Facebook Advertising: The Dollar-a-Day Ad Strategy

(upbeat music) – Hi, I’m Lindsay with HubSpot Academy. Today, let’s talk about marketing expert, Dennis Yu’s strategy for
Facebook Ad success called the Dollar-a-Day Facebook Ad Strategy. What is the Dollar-A-Day
Strategy for Facebook Ad success? No one wants to waste money on
Facebook Ads that don’t work, but when you supplement your
organic Facebook strategy with an ad strategy that’s cost effective and gets more customers in the door, you’ll be getting the
most out of using Facebook to grow your business. Many of us need to reframe
the way we think of Facebook. Facebook isn’t so much
a social media platform as it is a database filled
with billions of active users. One that knows a ton of information about a ton of your target customers. It knows what music they like, which areas they live in, what their income is, and
who their friends are. There’s an opportunity
here to target people with Facebook ads that helps
slowly associate your brand with value and authority in the industry. And then lead them down a path to purchase at their own pace. Facebook is a great place
to advertise if you know how to target the right people. You might be creating great content, but if you don’t know how
to target your ideal buyers and lead them toward a
purchase at the right pace, then it’s going to be
really hard to advertise that great content in
a cost-effective way. That’s where the Dollar-A-Day
Strategy comes in. What is the Dollar-A-Day Strategy? It’s a framework created by
marketing expert, Dennis Yu, which empowers you to
get your content in front of a hyper-targeted
audience and serve them the right content at the right time. Yu has done this Dollar-A-Day
Strategy hundreds of times over the last 10 years
and says that for him, and for many of his clients, it’s a way to drive real business results with Facebook Ads in a cost-effective way. With the Dollar-A-Day Strategy, you’ll run multiple ads at the same time, each running on a dollar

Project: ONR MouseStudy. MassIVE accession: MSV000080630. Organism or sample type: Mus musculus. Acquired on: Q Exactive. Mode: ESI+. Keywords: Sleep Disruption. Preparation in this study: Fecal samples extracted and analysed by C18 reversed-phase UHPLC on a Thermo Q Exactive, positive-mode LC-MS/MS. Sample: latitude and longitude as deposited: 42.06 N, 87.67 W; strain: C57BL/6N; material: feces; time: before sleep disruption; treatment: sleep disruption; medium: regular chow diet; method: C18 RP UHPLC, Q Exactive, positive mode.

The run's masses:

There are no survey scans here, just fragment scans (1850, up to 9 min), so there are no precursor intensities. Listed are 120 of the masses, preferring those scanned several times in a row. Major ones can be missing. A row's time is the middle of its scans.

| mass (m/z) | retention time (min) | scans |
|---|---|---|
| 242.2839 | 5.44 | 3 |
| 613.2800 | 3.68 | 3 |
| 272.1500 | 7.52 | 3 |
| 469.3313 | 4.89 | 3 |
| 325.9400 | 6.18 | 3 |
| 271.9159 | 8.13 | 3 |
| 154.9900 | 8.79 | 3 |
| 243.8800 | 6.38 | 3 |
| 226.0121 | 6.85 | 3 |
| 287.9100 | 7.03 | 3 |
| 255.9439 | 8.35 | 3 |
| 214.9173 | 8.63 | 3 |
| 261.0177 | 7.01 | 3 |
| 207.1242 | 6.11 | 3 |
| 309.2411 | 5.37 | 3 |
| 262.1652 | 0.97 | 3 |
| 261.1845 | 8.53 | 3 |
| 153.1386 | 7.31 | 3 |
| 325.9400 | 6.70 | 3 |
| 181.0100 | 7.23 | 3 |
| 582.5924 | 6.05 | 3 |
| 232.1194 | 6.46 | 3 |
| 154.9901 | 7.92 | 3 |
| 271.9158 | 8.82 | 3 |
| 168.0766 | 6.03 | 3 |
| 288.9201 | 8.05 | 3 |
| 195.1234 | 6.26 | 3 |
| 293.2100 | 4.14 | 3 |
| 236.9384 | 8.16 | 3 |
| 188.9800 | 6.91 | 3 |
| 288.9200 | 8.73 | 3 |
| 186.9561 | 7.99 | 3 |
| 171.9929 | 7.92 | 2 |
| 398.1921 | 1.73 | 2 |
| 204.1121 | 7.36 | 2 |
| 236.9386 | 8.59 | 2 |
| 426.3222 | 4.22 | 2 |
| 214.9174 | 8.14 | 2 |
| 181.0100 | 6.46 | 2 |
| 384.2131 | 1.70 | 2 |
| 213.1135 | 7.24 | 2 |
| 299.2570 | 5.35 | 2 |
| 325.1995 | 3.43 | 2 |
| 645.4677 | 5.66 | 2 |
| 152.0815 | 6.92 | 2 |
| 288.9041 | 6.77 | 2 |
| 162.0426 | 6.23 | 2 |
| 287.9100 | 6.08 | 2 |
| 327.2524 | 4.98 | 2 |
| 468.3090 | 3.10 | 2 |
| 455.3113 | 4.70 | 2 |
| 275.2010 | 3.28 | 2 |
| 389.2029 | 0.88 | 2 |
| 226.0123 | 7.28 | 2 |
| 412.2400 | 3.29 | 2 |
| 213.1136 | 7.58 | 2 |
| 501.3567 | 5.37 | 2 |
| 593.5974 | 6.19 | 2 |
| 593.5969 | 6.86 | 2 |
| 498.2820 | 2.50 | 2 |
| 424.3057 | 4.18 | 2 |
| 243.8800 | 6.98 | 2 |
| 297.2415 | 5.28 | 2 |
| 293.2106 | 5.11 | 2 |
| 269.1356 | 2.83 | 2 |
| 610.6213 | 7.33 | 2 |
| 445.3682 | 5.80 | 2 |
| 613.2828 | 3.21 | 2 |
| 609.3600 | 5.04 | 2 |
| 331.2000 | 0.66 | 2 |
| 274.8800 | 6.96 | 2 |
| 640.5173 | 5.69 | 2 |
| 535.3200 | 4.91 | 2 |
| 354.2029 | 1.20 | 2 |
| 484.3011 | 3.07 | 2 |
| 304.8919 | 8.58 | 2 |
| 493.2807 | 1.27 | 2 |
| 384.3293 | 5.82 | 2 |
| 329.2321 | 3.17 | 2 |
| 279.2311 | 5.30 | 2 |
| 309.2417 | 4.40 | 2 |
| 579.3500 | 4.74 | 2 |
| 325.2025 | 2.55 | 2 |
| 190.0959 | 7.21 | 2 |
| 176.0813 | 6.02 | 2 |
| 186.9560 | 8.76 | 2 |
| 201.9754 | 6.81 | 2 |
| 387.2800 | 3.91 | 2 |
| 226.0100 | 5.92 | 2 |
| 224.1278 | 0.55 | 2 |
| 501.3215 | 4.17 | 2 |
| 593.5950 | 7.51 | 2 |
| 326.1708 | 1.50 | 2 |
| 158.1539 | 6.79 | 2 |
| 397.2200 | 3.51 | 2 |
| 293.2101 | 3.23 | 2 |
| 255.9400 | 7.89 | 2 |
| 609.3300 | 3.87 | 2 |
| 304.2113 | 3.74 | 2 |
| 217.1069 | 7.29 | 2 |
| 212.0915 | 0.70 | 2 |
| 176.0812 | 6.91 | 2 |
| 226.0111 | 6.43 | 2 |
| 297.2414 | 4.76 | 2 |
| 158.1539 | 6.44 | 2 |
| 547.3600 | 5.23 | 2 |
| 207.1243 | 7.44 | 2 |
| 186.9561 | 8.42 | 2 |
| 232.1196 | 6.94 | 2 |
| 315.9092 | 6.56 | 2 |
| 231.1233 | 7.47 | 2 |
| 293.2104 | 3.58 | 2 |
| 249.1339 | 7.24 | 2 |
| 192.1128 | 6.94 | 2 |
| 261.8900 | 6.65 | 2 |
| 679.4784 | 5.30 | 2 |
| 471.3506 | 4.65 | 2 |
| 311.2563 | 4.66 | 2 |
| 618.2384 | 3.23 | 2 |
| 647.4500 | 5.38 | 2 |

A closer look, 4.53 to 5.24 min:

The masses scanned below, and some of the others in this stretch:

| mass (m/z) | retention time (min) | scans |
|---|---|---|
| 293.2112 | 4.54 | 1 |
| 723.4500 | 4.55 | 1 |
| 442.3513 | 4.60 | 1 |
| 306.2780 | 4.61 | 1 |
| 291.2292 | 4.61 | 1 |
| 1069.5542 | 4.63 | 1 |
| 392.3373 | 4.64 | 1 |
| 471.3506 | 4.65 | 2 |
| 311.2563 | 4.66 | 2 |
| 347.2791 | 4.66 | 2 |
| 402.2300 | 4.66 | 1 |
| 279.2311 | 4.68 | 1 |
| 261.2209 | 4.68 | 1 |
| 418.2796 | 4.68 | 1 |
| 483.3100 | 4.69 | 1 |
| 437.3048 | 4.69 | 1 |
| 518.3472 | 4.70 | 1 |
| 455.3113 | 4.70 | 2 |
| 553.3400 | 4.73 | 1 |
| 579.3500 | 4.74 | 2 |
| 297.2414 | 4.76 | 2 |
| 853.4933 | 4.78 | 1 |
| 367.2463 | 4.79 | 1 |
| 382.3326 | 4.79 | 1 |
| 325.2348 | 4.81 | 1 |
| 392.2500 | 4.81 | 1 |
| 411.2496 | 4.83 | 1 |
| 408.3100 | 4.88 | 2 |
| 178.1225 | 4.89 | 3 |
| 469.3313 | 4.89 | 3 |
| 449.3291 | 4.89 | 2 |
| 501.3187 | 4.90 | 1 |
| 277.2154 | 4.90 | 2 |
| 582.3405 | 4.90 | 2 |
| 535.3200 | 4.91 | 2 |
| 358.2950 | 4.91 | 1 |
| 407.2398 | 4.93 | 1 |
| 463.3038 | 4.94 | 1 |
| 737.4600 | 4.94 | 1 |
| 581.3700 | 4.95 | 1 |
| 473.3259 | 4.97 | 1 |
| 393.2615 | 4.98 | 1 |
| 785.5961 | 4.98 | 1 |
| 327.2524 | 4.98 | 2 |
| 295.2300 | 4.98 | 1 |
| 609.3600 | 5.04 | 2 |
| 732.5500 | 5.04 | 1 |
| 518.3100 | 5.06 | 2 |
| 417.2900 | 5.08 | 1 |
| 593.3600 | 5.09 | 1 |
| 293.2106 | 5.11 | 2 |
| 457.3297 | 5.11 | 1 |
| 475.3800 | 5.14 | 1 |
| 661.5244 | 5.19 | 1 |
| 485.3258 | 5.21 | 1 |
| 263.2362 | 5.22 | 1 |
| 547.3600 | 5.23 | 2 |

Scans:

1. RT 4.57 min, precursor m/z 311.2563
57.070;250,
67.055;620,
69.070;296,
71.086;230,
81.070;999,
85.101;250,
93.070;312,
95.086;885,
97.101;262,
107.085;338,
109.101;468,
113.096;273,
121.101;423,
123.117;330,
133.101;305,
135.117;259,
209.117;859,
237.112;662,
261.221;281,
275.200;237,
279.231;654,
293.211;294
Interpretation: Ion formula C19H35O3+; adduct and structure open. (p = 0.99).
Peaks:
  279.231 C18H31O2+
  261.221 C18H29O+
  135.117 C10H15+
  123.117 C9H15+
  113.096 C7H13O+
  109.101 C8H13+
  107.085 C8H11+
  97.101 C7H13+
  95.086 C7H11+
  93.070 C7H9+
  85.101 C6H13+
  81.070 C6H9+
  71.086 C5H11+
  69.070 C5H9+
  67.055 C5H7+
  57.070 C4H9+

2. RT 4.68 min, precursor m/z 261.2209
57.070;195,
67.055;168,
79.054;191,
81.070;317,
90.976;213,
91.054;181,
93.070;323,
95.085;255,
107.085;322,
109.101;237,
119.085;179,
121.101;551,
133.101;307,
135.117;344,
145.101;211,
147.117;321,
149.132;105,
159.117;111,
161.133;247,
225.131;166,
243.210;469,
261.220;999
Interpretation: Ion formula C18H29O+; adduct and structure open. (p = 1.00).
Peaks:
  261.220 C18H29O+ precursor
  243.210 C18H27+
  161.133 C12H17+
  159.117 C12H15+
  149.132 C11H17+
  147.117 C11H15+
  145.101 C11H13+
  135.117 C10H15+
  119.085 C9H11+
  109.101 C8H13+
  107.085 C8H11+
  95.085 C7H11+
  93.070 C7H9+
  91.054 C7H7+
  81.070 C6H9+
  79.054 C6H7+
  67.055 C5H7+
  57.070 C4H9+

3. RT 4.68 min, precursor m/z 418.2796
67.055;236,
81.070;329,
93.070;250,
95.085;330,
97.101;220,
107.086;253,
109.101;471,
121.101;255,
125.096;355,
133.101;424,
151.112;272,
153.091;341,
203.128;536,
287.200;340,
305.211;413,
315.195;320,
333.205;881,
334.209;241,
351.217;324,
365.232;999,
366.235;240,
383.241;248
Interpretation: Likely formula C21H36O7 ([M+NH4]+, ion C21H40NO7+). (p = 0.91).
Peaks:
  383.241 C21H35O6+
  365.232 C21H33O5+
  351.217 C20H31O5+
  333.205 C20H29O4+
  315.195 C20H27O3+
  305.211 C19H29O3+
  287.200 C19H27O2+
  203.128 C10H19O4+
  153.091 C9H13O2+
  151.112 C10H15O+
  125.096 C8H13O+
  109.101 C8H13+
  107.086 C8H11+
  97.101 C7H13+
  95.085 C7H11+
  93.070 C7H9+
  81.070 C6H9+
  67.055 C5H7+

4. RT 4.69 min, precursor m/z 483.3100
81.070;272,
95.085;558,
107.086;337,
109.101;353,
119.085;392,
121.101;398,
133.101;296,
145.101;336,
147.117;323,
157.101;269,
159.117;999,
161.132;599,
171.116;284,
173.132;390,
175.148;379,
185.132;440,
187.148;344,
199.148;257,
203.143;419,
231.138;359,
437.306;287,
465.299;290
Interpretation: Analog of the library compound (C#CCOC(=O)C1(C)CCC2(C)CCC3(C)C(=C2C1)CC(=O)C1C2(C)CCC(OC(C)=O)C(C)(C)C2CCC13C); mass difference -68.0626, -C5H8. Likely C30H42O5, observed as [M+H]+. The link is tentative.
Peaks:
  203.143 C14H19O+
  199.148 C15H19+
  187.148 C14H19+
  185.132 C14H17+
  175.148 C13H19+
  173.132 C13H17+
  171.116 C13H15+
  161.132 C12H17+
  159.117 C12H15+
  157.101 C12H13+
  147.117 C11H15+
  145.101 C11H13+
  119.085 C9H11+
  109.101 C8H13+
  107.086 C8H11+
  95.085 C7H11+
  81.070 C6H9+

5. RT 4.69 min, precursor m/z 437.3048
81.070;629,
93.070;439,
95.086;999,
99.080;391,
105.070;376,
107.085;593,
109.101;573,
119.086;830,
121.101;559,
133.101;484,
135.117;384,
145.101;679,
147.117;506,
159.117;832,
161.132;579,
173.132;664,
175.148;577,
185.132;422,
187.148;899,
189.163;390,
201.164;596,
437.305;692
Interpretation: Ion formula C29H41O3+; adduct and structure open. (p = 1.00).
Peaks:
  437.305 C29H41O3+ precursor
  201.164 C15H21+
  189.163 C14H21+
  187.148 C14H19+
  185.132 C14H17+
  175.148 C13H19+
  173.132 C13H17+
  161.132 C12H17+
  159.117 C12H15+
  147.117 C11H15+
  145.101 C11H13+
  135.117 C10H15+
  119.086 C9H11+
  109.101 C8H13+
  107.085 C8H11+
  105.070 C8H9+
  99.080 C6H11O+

a day of ad spend. Each of these ads will cater to one of three marketing objectives, awareness, engagement, and conversion. So, you’ll have a few ads
running that are awareness ads, a few engagement ads,
and a few conversion ads to make sure you’re
reaching potential buyers who are in different stages
of the buyer’s journey. With ads in all three of these stages, you’ll be able to move
people through ad sequences, starting with awareness, then
engagement, then conversion. That way, the first ad
they’re seeing from you isn’t a conversion ad that’s
trying to get them to buy. Maybe they’re not ready to buy. Remember, it’s unlikely
that people will want to buy from you the first time
they see your products. Instead, for every given
person your ad sequences will show an awareness ad first, then an engagement ad,
then a conversion ad. Depending on how engaged
the person was with that ad, they might not go through all
three steps on the first try. If they don’t watch the
awareness ad for very long, then you might serve
them another awareness ad before retargeting them
with an engagement ad to move along with their pace. The beauty of these frequent, lightweight touches is that you aren’t bombarding newly
targeted Facebook users with a sales message from the start. Instead, you’re serving
them ads that warm them up to your brand and give
them a sense of your story and your values and then
show them more ads over time that work them down the funnel until they finally convert into customers. – If you try to do everything
all in one piece of content, to have people understand who you are, and what you have to offer, and how it’s different than everyone. You’re trying to do way too
much work in a single touch. So, that the key to Facebook is these frequent lightweight touches. So that’s many little pieces of content that you’re able to sequence together and each sequence is driven
by spending $1 a day. We just audited a Facebook
Ad’s campaign this morning where this guy’s average CPM, cost per thousand impressions on Facebook, was something like $60,
absolutely incredibly expensive. It should be down closer to $6. And the reason why is he was using only look-alike audiences trying to drive straight to a conversion. Now, by using the Dollar-A-Day Strategy, by getting a first touch, by getting people to
understand who you are, what you stand for, before trying to directly sell, you can then use that to
remarket into another video that may occur a week later, it may occur 10 minutes later, whatever Facebook
decides is the right time to show that next piece of content. – So, especially if you’re
under budget pressure, the Dollar-A-Day Strategy can
help you harvest the content that’s working for you organically and help it get the most reach and start generating
more leads and customers. (upbeat music)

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